Talk about making your head spin. vanden Heuvel's assessment, like so many others that have been voiced in the establishment press, uncritically accepts Obama's flawed reading of post-WWII history.
Consider, for instance, Obama's take on American interventionism. "Whatever mistakes we have made," the President said, "the plain fact is this: The United States of America has helped underwrite global security for more than six decades with the blood of our citizens and the strength of our arms."
Obama supports this assertion with references to Germany and Korea but is all too willing to ignore the bloody history of U.S. imperialism in Central and South America: a region that has long been subjugated by American military and business interests.
Likewise, Obama and his apologists in the U.S. press corps neglect the unpleasant fact that American tax dollars, military hardware and political influence have underwritten the state of Israel's decades-long oppression of the Palestinian people. So much for a nuanced speech that addresses the complexities of U.S. militarism in the post-war era.
"For a great many Americans, the costs and consequences of Obama's war are hidden -- at least for the time being. "
What's more, the oft-repeated claim -- usually accompanied by a sigh of relief -- that Obama is not W misses the point.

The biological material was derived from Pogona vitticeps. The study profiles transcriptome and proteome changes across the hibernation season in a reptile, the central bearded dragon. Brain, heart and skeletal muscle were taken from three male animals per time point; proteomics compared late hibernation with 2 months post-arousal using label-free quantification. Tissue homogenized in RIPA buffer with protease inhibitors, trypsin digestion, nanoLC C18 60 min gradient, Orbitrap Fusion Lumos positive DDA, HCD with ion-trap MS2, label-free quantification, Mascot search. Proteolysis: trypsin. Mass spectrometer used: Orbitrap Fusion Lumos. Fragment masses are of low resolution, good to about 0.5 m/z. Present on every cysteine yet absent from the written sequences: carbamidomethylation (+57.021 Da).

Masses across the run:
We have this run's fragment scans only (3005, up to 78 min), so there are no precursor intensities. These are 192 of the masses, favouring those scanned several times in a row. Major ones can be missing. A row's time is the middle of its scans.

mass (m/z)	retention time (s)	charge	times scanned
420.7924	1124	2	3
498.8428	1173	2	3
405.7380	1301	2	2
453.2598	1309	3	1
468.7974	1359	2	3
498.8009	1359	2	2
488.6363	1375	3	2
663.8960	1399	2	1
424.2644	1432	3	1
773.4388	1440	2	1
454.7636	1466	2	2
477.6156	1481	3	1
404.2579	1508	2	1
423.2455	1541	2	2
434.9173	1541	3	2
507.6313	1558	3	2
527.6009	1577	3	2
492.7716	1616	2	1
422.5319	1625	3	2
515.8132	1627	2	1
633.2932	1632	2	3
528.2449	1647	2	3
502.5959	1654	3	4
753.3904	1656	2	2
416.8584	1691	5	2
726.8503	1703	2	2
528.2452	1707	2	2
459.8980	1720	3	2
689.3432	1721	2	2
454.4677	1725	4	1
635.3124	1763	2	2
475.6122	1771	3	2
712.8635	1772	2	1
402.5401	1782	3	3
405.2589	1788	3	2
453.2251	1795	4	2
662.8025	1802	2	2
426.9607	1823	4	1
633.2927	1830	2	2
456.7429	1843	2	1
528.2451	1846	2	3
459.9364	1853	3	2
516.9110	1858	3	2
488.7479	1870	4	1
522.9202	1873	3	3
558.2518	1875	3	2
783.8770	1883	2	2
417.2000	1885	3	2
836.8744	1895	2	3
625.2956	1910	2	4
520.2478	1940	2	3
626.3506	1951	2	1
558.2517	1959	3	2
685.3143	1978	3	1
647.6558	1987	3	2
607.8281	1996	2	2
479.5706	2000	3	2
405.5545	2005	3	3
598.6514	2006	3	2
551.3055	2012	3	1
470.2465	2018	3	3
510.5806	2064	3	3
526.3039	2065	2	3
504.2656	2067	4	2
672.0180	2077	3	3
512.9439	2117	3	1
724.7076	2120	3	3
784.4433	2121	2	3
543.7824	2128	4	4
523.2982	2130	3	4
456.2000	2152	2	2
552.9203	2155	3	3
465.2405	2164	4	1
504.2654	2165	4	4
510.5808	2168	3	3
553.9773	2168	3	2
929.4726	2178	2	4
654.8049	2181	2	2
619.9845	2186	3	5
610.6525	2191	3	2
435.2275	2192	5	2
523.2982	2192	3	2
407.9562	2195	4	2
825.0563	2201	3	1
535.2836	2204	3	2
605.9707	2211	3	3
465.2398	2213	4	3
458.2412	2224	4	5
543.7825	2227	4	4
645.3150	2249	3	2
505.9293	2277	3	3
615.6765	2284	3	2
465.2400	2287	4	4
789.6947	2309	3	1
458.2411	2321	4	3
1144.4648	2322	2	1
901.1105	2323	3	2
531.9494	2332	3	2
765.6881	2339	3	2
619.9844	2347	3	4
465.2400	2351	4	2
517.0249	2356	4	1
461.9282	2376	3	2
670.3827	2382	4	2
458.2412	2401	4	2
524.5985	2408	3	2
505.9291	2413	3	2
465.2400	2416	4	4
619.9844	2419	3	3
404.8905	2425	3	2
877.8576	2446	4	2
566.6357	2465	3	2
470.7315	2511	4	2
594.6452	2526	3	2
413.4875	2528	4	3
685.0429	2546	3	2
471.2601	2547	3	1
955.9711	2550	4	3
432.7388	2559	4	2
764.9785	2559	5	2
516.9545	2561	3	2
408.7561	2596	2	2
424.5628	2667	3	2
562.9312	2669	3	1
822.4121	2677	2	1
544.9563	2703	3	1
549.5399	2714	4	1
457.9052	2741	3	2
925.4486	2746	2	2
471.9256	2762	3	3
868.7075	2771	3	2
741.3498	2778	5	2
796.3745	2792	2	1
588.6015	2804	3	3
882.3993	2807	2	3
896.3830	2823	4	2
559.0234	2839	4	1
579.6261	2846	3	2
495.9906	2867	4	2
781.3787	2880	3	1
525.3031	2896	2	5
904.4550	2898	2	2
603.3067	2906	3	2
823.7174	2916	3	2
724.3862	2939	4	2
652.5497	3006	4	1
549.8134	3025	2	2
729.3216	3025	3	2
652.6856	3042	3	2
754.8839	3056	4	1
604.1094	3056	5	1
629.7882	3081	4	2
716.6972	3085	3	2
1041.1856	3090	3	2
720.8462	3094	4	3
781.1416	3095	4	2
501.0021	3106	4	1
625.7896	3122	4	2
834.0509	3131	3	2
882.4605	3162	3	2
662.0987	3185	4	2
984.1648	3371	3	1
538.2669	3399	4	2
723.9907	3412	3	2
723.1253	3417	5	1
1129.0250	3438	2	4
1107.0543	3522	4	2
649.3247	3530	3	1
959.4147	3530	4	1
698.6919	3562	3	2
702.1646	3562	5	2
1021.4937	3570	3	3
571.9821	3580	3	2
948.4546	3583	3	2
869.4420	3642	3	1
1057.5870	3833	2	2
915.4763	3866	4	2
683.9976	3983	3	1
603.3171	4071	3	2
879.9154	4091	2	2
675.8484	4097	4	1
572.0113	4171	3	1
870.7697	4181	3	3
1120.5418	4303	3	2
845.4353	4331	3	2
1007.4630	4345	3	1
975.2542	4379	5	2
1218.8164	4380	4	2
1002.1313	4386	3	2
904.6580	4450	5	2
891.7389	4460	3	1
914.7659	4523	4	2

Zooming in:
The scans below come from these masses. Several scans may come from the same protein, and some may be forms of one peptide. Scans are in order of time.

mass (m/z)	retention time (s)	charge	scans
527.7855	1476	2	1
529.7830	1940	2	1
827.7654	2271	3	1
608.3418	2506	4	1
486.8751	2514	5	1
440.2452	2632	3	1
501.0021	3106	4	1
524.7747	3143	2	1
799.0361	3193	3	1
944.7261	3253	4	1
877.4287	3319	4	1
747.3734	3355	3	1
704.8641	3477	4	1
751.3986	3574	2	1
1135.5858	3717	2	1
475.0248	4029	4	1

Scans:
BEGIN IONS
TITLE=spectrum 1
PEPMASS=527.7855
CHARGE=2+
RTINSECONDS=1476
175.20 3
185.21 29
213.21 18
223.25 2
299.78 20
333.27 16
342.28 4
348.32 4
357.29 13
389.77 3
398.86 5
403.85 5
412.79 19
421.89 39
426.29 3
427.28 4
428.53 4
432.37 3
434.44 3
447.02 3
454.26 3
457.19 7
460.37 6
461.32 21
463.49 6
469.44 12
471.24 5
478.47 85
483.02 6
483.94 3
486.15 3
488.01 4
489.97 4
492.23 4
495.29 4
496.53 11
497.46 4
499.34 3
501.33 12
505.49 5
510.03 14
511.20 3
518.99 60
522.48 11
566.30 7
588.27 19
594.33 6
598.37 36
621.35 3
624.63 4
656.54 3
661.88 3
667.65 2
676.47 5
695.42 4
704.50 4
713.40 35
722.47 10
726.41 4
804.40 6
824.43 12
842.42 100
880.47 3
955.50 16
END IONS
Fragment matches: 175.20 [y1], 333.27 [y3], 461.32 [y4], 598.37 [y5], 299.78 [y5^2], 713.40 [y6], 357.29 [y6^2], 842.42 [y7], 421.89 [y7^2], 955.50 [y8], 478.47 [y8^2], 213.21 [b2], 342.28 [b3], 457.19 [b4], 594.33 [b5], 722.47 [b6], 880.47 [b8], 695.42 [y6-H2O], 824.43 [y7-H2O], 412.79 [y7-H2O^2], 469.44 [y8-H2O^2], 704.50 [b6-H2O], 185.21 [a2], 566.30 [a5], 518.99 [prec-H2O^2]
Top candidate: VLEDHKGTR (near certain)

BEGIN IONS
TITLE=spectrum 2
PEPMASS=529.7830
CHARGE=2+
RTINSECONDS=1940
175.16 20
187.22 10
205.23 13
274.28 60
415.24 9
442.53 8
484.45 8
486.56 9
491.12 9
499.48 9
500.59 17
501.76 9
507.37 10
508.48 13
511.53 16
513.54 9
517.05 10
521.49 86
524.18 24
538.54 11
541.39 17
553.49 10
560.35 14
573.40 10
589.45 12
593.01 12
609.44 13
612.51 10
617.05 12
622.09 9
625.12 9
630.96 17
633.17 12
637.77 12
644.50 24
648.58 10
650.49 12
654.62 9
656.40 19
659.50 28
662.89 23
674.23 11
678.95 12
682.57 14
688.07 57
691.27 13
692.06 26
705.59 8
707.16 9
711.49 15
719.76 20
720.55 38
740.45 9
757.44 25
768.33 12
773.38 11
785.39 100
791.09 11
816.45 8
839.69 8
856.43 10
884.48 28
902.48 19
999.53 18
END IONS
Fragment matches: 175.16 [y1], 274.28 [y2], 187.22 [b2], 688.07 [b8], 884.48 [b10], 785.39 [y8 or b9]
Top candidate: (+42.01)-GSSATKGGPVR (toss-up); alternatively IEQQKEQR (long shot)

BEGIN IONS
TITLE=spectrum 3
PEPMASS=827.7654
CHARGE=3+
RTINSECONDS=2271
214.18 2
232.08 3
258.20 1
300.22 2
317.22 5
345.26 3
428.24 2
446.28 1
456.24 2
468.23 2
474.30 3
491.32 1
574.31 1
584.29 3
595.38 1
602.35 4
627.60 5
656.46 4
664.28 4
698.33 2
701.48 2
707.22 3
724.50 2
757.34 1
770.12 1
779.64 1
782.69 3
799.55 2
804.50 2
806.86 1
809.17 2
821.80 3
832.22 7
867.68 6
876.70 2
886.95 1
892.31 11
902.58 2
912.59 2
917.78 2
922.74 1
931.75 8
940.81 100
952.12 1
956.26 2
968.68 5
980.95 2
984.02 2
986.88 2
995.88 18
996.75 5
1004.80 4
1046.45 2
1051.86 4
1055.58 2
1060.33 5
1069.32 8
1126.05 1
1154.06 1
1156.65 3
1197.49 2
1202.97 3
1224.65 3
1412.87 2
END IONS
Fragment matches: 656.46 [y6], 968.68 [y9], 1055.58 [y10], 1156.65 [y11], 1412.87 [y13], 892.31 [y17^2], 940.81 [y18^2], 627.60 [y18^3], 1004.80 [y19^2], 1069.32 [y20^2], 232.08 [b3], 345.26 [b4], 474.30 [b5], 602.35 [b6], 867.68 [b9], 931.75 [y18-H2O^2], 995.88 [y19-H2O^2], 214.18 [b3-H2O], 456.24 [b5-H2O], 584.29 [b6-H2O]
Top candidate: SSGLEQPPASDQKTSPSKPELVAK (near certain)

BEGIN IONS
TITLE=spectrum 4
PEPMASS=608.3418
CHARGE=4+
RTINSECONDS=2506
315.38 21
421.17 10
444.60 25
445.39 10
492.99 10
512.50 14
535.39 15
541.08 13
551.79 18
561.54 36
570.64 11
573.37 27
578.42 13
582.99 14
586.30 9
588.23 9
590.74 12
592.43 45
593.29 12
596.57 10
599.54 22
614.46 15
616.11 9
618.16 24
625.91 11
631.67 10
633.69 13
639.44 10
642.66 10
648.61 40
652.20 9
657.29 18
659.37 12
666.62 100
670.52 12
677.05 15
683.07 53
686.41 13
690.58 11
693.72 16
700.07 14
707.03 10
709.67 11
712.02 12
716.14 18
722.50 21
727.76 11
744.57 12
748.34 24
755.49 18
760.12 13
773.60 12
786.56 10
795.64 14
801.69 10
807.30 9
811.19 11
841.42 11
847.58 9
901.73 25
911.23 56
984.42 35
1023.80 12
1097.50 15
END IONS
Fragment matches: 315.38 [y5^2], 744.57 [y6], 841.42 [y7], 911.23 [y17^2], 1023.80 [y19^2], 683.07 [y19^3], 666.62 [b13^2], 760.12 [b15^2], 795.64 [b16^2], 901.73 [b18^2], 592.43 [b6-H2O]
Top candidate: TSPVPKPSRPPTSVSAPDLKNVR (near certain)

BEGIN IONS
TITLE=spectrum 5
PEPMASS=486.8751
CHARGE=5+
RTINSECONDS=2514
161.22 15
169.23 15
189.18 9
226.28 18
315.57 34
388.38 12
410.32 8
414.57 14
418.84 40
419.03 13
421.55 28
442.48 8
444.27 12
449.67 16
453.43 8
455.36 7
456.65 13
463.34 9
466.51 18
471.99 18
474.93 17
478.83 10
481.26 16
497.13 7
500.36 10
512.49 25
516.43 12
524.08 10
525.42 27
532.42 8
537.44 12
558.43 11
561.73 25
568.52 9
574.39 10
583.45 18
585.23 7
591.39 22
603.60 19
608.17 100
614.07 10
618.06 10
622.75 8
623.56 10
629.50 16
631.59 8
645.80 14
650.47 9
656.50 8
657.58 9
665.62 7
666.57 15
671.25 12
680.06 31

Writing on AlterNet, David DeGraw makes a compelling and disturbing case that Obama is outpacing his much-maligned predecessor by escalating the war in Afghanistan through troop deployments, increased reliance on private military contractors and stepped-up use of predator drones. He may not be George W. Bush, but Barack Obama is clearly taking the role of a "war president."
For a great many Americans, the costs and consequences of Obama's war are hidden -- at least for the time being. But for those Americans who are currently serving in the armed forces, their families and the innocent civilians of Iraq, Afghanistan and Pakistan, Obama's Nobel Peace Prize adds insult to injury.
In their latest press release, Military Families Speak Out (MFSO) responded to Obama's acceptance speech with characteristic grace and insight. MFSO Board member Kerri Wheelwright writes: "Escalating military operations in Afghanistan and Pakistan, while maintaining the war in Iraq, which he promised to end, mocks the very idea of peace. For those of us military families with no peace in our lives, who are living with war and its after-effects in our very own homes, this is an insult."
Wheelwright continued, "President Obama has a lot to live up to if he is to ever be deserving of this award. As of now, it is a slap in the face to both the people of these war-torn countries, and to military families truly seeking the wars' end."
You needn't read between the lines of Obama's Noble Peace Prize acceptance speech to come to an Orwellian conclusion: for Obama, his national security advisors, and the establishment press, WAR IS PEACE.
Kevin Howley is associate professor of media studies at DePauw University. He is editor of the recently released Understanding Community Media (Sage, 2010). He writes regularly on media, culture and politics at e-chreia.